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Dry-Weather Bobs
Rainfall -- or the lack of it -- can make a definite impact on Texas quail populations, but the area west of Fort Worth always seems to turn out good hunting. Here's why. ... [+] Full Article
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Texas Sportsman
The Quail Comeback
The quality of the quail hunting west of Fort Worth this year serves as proof that our bird population can do a fast turnaround from drought. (December 2007)

Photo by Ron Sinfelt.

One of my favorite places to hunt quail anywhere on the face of this earth is the area west of Fort Worth.

As far as sheer numbers go, I've probably seen more coveys per day in jungle-thick cactus in South Texas -- but down there the intimidating brush often limits my ability to hunt and to find kills after I do shoot. By contrast, the rolling hills and semiopen terrain around towns like Abilene, Albany, Haskell and Aspermont is better suited to watching dogs work and getting clear shots at flushed coveys.

The appeal of land around San Angelo is much the same. The birds are plentiful there: In the right year, 10- to 20-covey days are possible on well-managed ranches. And farther north, around places like Childress, McLean and Amarillo, similarly open terrain flanked by wooded creek bottoms makes for some worthy action. This whole area, from just west of Fort Worth up to Amarillo and even to the Oklahoma Panhandle offers excellent hunting for wild bobwhites.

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Go even farther west, into the desert Trans-Pecos region, and you'll find primarily blue quail. In most years, the hunting's good throughout that part of Texas -- but 2006 wasn't like most years.

A severe drought bedeviled this region in 2006. Out-of-control wildfires, Texas' worst in recorded history, burned close to a million acres in the northeastern Texas Panhandle alone, and then the drought following the fires crippled the quail population. The absence of moisture resulted in the absence of nesting cover for hens, green grasses and weeds to eat, and insects for newborn chicks. Turkeys were similarly afflicted, with little to no hatch in the area for spring 2006.

Even though some of these areas received substantial moisture in the second half of 2006, it was too late to help that fall's crop of wild birds. For those reasons, the 2006-07 quail season was one many that Texans would just as soon forget.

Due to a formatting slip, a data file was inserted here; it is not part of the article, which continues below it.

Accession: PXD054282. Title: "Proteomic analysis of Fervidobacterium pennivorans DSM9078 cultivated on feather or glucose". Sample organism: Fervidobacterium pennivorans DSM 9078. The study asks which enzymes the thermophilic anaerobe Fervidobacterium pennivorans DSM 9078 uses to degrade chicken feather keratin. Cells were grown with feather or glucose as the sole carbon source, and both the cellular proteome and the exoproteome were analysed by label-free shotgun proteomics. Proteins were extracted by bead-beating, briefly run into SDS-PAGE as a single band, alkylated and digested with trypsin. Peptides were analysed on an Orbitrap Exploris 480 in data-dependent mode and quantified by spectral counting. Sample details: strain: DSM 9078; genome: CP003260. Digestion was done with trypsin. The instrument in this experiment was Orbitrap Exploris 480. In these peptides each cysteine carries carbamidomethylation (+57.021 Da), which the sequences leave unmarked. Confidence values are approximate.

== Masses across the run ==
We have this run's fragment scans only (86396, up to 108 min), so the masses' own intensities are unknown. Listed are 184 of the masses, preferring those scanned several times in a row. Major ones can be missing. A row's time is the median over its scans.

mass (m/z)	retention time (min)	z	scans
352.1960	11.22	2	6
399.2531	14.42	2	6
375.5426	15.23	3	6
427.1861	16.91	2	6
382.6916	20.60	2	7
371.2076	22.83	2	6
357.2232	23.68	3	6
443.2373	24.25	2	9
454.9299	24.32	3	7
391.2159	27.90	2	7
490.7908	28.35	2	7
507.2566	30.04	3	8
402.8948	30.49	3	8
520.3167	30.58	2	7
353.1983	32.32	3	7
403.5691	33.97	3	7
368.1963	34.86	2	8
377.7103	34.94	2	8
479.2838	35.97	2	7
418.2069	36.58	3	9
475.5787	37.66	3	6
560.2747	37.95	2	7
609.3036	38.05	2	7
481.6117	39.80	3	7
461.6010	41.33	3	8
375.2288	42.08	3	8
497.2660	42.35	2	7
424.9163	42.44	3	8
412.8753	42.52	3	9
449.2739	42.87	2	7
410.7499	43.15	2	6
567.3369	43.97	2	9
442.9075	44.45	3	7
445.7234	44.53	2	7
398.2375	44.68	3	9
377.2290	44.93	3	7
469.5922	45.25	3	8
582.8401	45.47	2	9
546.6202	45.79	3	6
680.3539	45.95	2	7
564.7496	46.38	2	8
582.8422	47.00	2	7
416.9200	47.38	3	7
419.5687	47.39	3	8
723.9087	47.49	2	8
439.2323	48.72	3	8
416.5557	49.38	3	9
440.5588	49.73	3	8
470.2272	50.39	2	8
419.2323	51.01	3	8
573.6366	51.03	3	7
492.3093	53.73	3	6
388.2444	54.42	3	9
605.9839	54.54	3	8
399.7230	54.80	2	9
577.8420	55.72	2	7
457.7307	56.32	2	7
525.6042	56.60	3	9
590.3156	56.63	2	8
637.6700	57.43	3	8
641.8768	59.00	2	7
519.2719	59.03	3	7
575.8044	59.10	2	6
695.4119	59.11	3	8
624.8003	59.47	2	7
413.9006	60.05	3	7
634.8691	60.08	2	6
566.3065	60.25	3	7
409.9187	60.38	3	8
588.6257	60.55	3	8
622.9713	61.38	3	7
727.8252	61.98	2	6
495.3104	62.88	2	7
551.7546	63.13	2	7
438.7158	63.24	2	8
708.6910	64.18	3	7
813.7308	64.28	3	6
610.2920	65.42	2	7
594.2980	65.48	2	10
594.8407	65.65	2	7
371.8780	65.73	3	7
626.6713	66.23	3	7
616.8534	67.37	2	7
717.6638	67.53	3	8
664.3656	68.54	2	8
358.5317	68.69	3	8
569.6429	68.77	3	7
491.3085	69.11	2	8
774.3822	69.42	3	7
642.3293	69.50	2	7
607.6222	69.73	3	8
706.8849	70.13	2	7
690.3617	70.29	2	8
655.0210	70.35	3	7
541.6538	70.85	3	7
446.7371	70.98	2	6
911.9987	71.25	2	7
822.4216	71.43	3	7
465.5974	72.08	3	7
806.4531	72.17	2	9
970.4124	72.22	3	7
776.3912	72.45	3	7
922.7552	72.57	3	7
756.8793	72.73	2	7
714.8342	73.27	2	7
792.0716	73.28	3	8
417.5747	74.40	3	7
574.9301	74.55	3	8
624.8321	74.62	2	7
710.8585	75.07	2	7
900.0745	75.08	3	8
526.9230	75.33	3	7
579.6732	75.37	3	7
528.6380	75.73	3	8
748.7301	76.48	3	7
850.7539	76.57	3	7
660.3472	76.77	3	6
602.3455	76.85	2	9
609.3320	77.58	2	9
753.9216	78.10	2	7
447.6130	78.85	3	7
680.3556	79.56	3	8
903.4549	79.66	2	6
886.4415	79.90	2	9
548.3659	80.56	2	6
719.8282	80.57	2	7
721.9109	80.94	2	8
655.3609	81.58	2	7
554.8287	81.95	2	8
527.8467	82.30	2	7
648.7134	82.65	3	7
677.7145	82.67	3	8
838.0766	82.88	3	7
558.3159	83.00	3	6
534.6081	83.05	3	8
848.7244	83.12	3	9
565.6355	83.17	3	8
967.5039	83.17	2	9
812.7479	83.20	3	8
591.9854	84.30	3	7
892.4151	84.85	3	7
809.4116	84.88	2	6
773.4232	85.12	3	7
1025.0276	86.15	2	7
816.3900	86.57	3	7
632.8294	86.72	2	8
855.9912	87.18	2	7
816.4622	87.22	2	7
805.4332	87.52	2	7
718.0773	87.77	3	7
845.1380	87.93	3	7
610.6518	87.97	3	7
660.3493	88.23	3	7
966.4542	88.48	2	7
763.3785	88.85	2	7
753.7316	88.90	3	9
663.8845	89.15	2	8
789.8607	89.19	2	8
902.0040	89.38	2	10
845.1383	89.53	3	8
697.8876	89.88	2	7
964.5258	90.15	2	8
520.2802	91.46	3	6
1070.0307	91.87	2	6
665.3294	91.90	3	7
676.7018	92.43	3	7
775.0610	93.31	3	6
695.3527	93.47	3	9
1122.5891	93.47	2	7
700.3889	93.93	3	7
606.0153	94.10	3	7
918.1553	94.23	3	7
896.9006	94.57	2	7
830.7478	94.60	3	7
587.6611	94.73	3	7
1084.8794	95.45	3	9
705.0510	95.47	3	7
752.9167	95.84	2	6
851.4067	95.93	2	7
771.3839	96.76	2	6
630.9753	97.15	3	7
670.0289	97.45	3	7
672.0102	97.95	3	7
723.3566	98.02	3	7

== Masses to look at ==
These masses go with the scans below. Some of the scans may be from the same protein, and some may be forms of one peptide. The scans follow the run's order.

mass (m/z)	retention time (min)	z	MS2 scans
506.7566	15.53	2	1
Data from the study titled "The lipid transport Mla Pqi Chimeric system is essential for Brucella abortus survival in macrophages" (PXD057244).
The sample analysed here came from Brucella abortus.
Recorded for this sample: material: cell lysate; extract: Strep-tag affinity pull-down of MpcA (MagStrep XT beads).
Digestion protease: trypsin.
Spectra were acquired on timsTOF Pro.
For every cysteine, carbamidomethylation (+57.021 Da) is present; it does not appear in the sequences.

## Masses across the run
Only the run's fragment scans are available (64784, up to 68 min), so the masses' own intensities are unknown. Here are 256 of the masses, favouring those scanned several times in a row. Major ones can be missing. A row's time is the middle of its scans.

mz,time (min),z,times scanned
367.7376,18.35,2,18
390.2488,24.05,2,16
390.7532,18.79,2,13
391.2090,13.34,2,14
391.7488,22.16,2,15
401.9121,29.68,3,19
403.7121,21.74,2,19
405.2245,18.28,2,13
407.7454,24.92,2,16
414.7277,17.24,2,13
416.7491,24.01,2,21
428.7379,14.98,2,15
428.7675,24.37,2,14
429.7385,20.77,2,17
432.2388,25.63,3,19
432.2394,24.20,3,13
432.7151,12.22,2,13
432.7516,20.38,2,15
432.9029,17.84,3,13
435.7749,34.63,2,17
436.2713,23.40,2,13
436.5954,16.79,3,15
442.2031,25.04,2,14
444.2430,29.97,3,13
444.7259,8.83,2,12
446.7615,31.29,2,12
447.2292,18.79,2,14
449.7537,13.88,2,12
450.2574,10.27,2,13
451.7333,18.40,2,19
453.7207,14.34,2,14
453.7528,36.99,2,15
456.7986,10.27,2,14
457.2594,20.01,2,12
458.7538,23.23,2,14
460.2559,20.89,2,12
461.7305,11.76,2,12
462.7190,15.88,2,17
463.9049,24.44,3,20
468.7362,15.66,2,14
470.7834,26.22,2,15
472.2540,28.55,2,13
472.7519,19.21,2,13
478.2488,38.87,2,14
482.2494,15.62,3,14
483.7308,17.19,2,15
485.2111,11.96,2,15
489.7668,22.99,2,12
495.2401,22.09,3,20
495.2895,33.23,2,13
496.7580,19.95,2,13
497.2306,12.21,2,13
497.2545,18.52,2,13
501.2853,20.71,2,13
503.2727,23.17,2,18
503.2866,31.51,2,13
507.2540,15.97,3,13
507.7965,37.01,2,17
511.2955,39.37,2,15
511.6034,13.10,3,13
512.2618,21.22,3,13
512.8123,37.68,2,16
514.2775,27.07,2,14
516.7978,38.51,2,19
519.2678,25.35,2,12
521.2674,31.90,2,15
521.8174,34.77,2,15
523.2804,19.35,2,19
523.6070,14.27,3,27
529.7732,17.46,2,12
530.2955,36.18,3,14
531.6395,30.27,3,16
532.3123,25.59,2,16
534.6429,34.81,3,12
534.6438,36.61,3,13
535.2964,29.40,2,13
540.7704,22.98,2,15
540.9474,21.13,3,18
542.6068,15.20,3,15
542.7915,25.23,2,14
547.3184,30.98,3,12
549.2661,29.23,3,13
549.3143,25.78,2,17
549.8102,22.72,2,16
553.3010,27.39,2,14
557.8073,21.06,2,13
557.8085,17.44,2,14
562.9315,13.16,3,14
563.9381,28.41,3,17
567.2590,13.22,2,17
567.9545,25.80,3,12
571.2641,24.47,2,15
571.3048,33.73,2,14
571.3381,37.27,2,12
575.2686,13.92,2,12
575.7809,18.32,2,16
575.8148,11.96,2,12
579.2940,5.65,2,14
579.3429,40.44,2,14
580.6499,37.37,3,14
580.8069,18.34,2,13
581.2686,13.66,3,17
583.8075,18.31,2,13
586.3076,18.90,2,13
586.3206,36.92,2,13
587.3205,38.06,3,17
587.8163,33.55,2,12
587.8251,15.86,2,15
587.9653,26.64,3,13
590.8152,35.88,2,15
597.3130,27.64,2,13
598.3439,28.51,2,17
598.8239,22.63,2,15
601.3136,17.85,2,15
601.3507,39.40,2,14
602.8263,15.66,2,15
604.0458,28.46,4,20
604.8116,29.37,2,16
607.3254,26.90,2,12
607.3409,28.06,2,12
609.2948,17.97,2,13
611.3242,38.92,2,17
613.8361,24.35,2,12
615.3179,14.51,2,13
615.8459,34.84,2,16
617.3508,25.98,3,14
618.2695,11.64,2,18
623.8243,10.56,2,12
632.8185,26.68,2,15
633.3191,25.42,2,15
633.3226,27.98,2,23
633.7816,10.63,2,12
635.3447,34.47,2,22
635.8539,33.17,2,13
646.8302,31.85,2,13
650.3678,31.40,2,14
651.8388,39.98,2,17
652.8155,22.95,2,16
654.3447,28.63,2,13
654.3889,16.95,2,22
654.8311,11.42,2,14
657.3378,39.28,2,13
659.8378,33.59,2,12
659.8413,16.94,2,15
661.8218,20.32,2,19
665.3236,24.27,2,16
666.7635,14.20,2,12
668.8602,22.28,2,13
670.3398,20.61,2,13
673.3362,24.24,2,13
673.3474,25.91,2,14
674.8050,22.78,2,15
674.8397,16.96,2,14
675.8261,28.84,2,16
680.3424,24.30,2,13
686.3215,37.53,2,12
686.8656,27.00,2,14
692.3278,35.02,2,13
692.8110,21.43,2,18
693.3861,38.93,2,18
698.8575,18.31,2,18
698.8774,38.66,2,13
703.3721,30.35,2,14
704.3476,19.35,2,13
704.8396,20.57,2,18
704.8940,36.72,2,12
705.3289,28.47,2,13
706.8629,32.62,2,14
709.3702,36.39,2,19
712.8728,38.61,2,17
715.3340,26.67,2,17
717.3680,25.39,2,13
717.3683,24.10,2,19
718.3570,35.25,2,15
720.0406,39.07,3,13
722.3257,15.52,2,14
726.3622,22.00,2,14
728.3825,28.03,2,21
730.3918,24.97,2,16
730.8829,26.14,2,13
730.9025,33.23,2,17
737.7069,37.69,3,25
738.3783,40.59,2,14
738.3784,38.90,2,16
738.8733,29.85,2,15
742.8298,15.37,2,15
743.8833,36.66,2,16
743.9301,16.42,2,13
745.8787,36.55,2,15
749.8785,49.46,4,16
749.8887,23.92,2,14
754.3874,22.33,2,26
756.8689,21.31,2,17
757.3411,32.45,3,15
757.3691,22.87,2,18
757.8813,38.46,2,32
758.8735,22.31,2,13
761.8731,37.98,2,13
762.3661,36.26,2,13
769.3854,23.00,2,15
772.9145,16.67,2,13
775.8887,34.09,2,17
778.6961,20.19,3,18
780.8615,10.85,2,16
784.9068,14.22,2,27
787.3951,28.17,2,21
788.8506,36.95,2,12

The good news: Rain and snow started to fall at average to above-average levels in many of these western counties in late 2006 and into early 2007. In many counties, above-average precipitation continued through the late-winter and spring months, when ground moisture is so critical for the quail hatch. In the spring, this country's look differed from last year's desolate spectacle as much as desert from rain forest. Wildflowers were abundant, weeds everywhere, grasses tall: The stage was set for quail to make a comeback.

In late summer, I polled several quail experts here in Texas. Ty Bartoskewitz, a technical guidance biologist for the Texas Parks and Wildlife Department based near Weatherford, was the first to comment on the effects of wet and dry years on quail, and on the prospects for a rebound west of Fort Worth this season.

"Good quail years usually have generous amounts of rainfall at the proper times," he began. "Too much rain at the wrong time can have negative impacts, too. Winter rains usually will set up conditions in the springtime for good forb (weed) and insect production. Continued rainfall in the spring will help perpetuate cover, insect production and nesting structure. An abundance of insects and seeds provide quail with energy and required nutrients to nest, lay eggs, incubate and successfully raise a clutch.

"Quail chicks feed heavily on insects during the first stages of their life cycle. Rainfall provides ground moisture used for grass and for forb growth. This herbaceous layer is important in food, cover and nesting structure. Additionally, cover provides an escape from predators and helps to shield against intense summer heat. Wet spring and summer months usually offer respite from the normal 100-plus-degree heat.

"Why are dry years hard for quail? The main reason is a loss of the opportunity to nest. Dry years will have fewer forbs available, which reduces seed and insect abundance and overall bird fitness. Dry years do not promote grass growth, which offers cover from predators, nesting structure in the form of bunchgrasses, and the thermal cover from hot summer days. Dry years generally decrease the number of times a hen will attempt to nest, and thereby decrease overall quail numbers. This is exactly what happened in 2006. Very little moisture in the winter, spring and summer of 2006 led to less than ideal conditions if you are a bobwhite.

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